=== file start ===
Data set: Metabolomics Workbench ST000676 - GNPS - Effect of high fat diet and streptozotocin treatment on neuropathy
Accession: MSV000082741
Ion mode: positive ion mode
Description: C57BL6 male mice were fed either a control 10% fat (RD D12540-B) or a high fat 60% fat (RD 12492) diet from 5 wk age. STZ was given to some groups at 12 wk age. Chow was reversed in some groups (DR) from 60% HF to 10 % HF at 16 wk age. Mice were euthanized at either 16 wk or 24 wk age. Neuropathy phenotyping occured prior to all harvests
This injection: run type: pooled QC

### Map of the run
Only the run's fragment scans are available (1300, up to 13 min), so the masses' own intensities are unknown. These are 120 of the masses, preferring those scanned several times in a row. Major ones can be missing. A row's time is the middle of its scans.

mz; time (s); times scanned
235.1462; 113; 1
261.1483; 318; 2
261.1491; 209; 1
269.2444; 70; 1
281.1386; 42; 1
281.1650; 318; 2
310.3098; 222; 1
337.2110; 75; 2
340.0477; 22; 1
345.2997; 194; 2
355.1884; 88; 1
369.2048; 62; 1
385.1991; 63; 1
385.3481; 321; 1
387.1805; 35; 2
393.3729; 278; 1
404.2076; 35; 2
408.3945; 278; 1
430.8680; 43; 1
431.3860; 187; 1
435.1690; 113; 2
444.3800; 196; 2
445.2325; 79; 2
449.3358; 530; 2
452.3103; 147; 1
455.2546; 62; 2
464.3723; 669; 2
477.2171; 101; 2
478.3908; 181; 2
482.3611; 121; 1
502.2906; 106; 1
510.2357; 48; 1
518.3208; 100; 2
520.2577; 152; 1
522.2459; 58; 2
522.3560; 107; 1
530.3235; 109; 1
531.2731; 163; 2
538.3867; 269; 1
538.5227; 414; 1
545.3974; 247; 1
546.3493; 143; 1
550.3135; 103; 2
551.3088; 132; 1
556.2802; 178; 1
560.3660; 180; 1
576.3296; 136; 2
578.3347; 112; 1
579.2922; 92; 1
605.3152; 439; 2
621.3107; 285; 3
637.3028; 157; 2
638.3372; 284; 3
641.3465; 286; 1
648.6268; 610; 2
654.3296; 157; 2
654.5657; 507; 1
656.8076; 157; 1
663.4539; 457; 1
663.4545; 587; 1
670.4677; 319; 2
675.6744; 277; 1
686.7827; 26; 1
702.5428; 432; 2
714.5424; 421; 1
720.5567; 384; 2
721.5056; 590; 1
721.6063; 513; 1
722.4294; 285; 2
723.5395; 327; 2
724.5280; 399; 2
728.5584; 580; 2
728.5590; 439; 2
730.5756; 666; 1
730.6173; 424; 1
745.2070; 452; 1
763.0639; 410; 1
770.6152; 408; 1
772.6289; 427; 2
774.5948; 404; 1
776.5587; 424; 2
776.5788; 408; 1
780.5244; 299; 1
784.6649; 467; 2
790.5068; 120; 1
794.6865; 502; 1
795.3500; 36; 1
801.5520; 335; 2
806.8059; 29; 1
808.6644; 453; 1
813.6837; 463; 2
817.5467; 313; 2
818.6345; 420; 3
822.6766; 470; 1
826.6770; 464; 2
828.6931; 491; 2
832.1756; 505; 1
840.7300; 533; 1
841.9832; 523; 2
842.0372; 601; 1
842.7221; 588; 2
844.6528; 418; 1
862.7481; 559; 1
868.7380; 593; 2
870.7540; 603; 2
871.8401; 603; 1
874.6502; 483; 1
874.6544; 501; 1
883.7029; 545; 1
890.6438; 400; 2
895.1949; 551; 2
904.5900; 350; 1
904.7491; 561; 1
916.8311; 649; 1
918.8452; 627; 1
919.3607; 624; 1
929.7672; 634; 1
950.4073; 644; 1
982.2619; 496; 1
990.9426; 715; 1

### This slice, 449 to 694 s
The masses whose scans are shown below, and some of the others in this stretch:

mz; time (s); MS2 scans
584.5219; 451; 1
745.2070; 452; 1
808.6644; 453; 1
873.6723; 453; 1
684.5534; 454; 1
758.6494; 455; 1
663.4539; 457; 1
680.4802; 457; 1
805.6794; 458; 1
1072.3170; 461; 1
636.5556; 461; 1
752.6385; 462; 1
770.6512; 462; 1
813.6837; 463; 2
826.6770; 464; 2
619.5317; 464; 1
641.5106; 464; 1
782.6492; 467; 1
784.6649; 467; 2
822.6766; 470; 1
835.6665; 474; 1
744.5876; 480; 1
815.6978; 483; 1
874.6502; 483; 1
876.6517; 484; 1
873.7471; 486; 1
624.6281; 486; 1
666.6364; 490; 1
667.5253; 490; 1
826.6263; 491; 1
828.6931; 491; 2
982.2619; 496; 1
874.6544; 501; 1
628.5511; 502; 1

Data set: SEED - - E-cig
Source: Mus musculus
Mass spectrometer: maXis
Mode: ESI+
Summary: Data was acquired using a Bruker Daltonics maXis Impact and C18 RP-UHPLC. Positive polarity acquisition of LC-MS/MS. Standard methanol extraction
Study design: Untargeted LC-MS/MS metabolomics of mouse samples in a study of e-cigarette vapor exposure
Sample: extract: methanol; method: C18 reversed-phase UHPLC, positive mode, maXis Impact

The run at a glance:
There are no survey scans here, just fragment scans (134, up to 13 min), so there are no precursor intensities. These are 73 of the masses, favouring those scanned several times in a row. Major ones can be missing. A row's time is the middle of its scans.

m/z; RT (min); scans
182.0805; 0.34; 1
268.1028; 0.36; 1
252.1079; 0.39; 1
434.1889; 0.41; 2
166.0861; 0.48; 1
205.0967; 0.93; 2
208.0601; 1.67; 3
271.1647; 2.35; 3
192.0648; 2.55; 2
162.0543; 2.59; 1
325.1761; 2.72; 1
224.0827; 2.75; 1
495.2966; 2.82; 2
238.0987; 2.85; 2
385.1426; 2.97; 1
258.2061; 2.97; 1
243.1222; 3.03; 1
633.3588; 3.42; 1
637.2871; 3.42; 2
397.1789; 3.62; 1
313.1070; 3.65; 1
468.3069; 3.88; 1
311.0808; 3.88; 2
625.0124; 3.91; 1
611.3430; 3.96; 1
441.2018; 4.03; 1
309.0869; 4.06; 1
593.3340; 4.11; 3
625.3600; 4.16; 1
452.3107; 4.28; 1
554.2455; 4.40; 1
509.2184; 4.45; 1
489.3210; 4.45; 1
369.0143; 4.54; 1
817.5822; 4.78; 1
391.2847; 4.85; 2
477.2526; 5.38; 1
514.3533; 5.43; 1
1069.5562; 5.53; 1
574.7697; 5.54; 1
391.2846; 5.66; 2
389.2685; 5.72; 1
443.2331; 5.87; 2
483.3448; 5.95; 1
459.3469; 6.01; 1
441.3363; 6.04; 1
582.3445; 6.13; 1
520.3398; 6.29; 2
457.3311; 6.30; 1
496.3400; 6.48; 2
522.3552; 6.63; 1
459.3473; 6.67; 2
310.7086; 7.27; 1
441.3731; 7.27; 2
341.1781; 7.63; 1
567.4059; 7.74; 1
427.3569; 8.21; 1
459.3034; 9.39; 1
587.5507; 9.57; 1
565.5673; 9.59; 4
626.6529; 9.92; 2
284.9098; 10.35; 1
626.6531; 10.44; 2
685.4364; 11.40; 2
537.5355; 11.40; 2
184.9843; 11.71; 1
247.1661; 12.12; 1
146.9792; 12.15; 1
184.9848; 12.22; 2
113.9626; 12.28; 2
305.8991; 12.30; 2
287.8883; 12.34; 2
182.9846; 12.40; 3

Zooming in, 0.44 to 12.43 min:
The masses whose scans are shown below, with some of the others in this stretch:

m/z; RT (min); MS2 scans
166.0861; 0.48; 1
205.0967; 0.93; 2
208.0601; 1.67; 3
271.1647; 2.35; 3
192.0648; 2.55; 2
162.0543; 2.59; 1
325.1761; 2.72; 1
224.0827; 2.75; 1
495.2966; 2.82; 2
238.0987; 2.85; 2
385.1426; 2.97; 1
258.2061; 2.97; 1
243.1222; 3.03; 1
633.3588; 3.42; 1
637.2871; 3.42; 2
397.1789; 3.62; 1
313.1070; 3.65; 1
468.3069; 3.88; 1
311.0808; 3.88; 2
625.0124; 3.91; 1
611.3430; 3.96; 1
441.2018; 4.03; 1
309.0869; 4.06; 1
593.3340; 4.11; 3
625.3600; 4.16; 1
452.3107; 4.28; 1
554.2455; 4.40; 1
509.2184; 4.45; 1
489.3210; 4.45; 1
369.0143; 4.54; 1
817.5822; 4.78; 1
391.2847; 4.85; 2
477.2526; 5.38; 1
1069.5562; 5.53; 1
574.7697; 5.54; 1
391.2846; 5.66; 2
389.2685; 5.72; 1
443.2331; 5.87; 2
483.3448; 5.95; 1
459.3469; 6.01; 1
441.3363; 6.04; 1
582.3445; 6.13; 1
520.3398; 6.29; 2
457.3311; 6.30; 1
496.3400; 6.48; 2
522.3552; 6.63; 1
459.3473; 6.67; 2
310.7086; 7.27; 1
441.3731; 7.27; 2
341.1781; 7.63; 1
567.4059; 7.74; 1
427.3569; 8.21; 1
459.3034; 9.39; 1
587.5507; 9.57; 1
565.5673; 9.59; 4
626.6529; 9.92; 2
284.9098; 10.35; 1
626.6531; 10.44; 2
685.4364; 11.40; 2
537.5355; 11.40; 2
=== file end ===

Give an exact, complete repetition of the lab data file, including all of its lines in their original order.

Data set: Metabolomics Workbench ST000676 - GNPS - Effect of high fat diet and streptozotocin treatment on neuropathy
Accession: MSV000082741
Ion mode: positive ion mode
Description: C57BL6 male mice were fed either a control 10% fat (RD D12540-B) or a high fat 60% fat (RD 12492) diet from 5 wk age. STZ was given to some groups at 12 wk age. Chow was reversed in some groups (DR) from 60% HF to 10 % HF at 16 wk age. Mice were euthanized at either 16 wk or 24 wk age. Neuropathy phenotyping occured prior to all harvests
This injection: run type: pooled QC

### Map of the run
Only the run's fragment scans are available (1300, up to 13 min), so the masses' own intensities are unknown. These are 120 of the masses, preferring those scanned several times in a row. Major ones can be missing. A row's time is the middle of its scans.

mz; time (s); times scanned
235.1462; 113; 1
261.1483; 318; 2
261.1491; 209; 1
269.2444; 70; 1
281.1386; 42; 1
281.1650; 318; 2
310.3098; 222; 1
337.2110; 75; 2
340.0477; 22; 1
345.2997; 194; 2
355.1884; 88; 1
369.2048; 62; 1
385.1991; 63; 1
385.3481; 321; 1
387.1805; 35; 2
393.3729; 278; 1
404.2076; 35; 2
408.3945; 278; 1
430.8680; 43; 1
431.3860; 187; 1
435.1690; 113; 2
444.3800; 196; 2
445.2325; 79; 2
449.3358; 530; 2
452.3103; 147; 1
455.2546; 62; 2
464.3723; 669; 2
477.2171; 101; 2
478.3908; 181; 2
482.3611; 121; 1
502.2906; 106; 1
510.2357; 48; 1
518.3208; 100; 2
520.2577; 152; 1
522.2459; 58; 2
522.3560; 107; 1
530.3235; 109; 1
531.2731; 163; 2
538.3867; 269; 1
538.5227; 414; 1
545.3974; 247; 1
546.3493; 143; 1
550.3135; 103; 2
551.3088; 132; 1
556.2802; 178; 1
560.3660; 180; 1
576.3296; 136; 2
578.3347; 112; 1
579.2922; 92; 1
605.3152; 439; 2
621.3107; 285; 3
637.3028; 157; 2
638.3372; 284; 3
641.3465; 286; 1
648.6268; 610; 2
654.3296; 157; 2
654.5657; 507; 1
656.8076; 157; 1
663.4539; 457; 1
663.4545; 587; 1
670.4677; 319; 2
675.6744; 277; 1
686.7827; 26; 1
702.5428; 432; 2
714.5424; 421; 1
720.5567; 384; 2
721.5056; 590; 1
721.6063; 513; 1
722.4294; 285; 2
723.5395; 327; 2
724.5280; 399; 2
728.5584; 580; 2
728.5590; 439; 2
730.5756; 666; 1
730.6173; 424; 1
745.2070; 452; 1
763.0639; 410; 1
770.6152; 408; 1
772.6289; 427; 2
774.5948; 404; 1
776.5587; 424; 2
776.5788; 408; 1
780.5244; 299; 1
784.6649; 467; 2
790.5068; 120; 1
794.6865; 502; 1
795.3500; 36; 1
801.5520; 335; 2
806.8059; 29; 1
808.6644; 453; 1
813.6837; 463; 2
817.5467; 313; 2
818.6345; 420; 3
822.6766; 470; 1
826.6770; 464; 2
828.6931; 491; 2
832.1756; 505; 1
840.7300; 533; 1
841.9832; 523; 2
842.0372; 601; 1
842.7221; 588; 2
844.6528; 418; 1
862.7481; 559; 1
868.7380; 593; 2
870.7540; 603; 2
871.8401; 603; 1
874.6502; 483; 1
874.6544; 501; 1
883.7029; 545; 1
890.6438; 400; 2
895.1949; 551; 2
904.5900; 350; 1
904.7491; 561; 1
916.8311; 649; 1
918.8452; 627; 1
919.3607; 624; 1
929.7672; 634; 1
950.4073; 644; 1
982.2619; 496; 1
990.9426; 715; 1

### This slice, 449 to 694 s
The masses whose scans are shown below, and some of the others in this stretch:

mz; time (s); MS2 scans
584.5219; 451; 1
745.2070; 452; 1
808.6644; 453; 1
873.6723; 453; 1
684.5534; 454; 1
758.6494; 455; 1
663.4539; 457; 1
680.4802; 457; 1
805.6794; 458; 1
1072.3170; 461; 1
636.5556; 461; 1
752.6385; 462; 1
770.6512; 462; 1
813.6837; 463; 2
826.6770; 464; 2
619.5317; 464; 1
641.5106; 464; 1
782.6492; 467; 1
784.6649; 467; 2
822.6766; 470; 1
835.6665; 474; 1
744.5876; 480; 1
815.6978; 483; 1
874.6502; 483; 1
876.6517; 484; 1
873.7471; 486; 1
624.6281; 486; 1
666.6364; 490; 1
667.5253; 490; 1
826.6263; 491; 1
828.6931; 491; 2
982.2619; 496; 1
874.6544; 501; 1
628.5511; 502; 1

Data set: SEED - - E-cig
Source: Mus musculus
Mass spectrometer: maXis
Mode: ESI+
Summary: Data was acquired using a Bruker Daltonics maXis Impact and C18 RP-UHPLC. Positive polarity acquisition of LC-MS/MS. Standard methanol extraction
Study design: Untargeted LC-MS/MS metabolomics of mouse samples in a study of e-cigarette vapor exposure
Sample: extract: methanol; method: C18 reversed-phase UHPLC, positive mode, maXis Impact

The run at a glance:
There are no survey scans here, just fragment scans (134, up to 13 min), so there are no precursor intensities. These are 73 of the masses, favouring those scanned several times in a row. Major ones can be missing. A row's time is the middle of its scans.

m/z; RT (min); scans
182.0805; 0.34; 1
268.1028; 0.36; 1
252.1079; 0.39; 1
434.1889; 0.41; 2
166.0861; 0.48; 1
205.0967; 0.93; 2
208.0601; 1.67; 3
271.1647; 2.35; 3
192.0648; 2.55; 2
162.0543; 2.59; 1
325.1761; 2.72; 1
224.0827; 2.75; 1
495.2966; 2.82; 2
238.0987; 2.85; 2
385.1426; 2.97; 1
258.2061; 2.97; 1
243.1222; 3.03; 1
633.3588; 3.42; 1
637.2871; 3.42; 2
397.1789; 3.62; 1
313.1070; 3.65; 1
468.3069; 3.88; 1
311.0808; 3.88; 2
625.0124; 3.91; 1
611.3430; 3.96; 1
441.2018; 4.03; 1
309.0869; 4.06; 1
593.3340; 4.11; 3
625.3600; 4.16; 1
452.3107; 4.28; 1
554.2455; 4.40; 1
509.2184; 4.45; 1
489.3210; 4.45; 1
369.0143; 4.54; 1
817.5822; 4.78; 1
391.2847; 4.85; 2
477.2526; 5.38; 1
514.3533; 5.43; 1
1069.5562; 5.53; 1
574.7697; 5.54; 1
391.2846; 5.66; 2
389.2685; 5.72; 1
443.2331; 5.87; 2
483.3448; 5.95; 1
459.3469; 6.01; 1
441.3363; 6.04; 1
582.3445; 6.13; 1
520.3398; 6.29; 2
457.3311; 6.30; 1
496.3400; 6.48; 2
522.3552; 6.63; 1
459.3473; 6.67; 2
310.7086; 7.27; 1
441.3731; 7.27; 2
341.1781; 7.63; 1
567.4059; 7.74; 1
427.3569; 8.21; 1
459.3034; 9.39; 1
587.5507; 9.57; 1
565.5673; 9.59; 4
626.6529; 9.92; 2
284.9098; 10.35; 1
626.6531; 10.44; 2
685.4364; 11.40; 2
537.5355; 11.40; 2
184.9843; 11.71; 1
247.1661; 12.12; 1
146.9792; 12.15; 1
184.9848; 12.22; 2
113.9626; 12.28; 2
305.8991; 12.30; 2
287.8883; 12.34; 2
182.9846; 12.40; 3

Zooming in, 0.44 to 12.43 min:
The masses whose scans are shown below, with some of the others in this stretch:

m/z; RT (min); MS2 scans
166.0861; 0.48; 1
205.0967; 0.93; 2
208.0601; 1.67; 3
271.1647; 2.35; 3
192.0648; 2.55; 2
162.0543; 2.59; 1
325.1761; 2.72; 1
224.0827; 2.75; 1
495.2966; 2.82; 2
238.0987; 2.85; 2
385.1426; 2.97; 1
258.2061; 2.97; 1
243.1222; 3.03; 1
633.3588; 3.42; 1
637.2871; 3.42; 2
397.1789; 3.62; 1
313.1070; 3.65; 1
468.3069; 3.88; 1
311.0808; 3.88; 2
625.0124; 3.91; 1
611.3430; 3.96; 1
441.2018; 4.03; 1
309.0869; 4.06; 1
593.3340; 4.11; 3
625.3600; 4.16; 1
452.3107; 4.28; 1
554.2455; 4.40; 1
509.2184; 4.45; 1
489.3210; 4.45; 1
369.0143; 4.54; 1
817.5822; 4.78; 1
391.2847; 4.85; 2
477.2526; 5.38; 1
1069.5562; 5.53; 1
574.7697; 5.54; 1
391.2846; 5.66; 2
389.2685; 5.72; 1
443.2331; 5.87; 2
483.3448; 5.95; 1
459.3469; 6.01; 1
441.3363; 6.04; 1
582.3445; 6.13; 1
520.3398; 6.29; 2
457.3311; 6.30; 1
496.3400; 6.48; 2
522.3552; 6.63; 1
459.3473; 6.67; 2
310.7086; 7.27; 1
441.3731; 7.27; 2
341.1781; 7.63; 1
567.4059; 7.74; 1
427.3569; 8.21; 1
459.3034; 9.39; 1
587.5507; 9.57; 1
565.5673; 9.59; 4
626.6529; 9.92; 2
284.9098; 10.35; 1
626.6531; 10.44; 2
685.4364; 11.40; 2
537.5355; 11.40; 2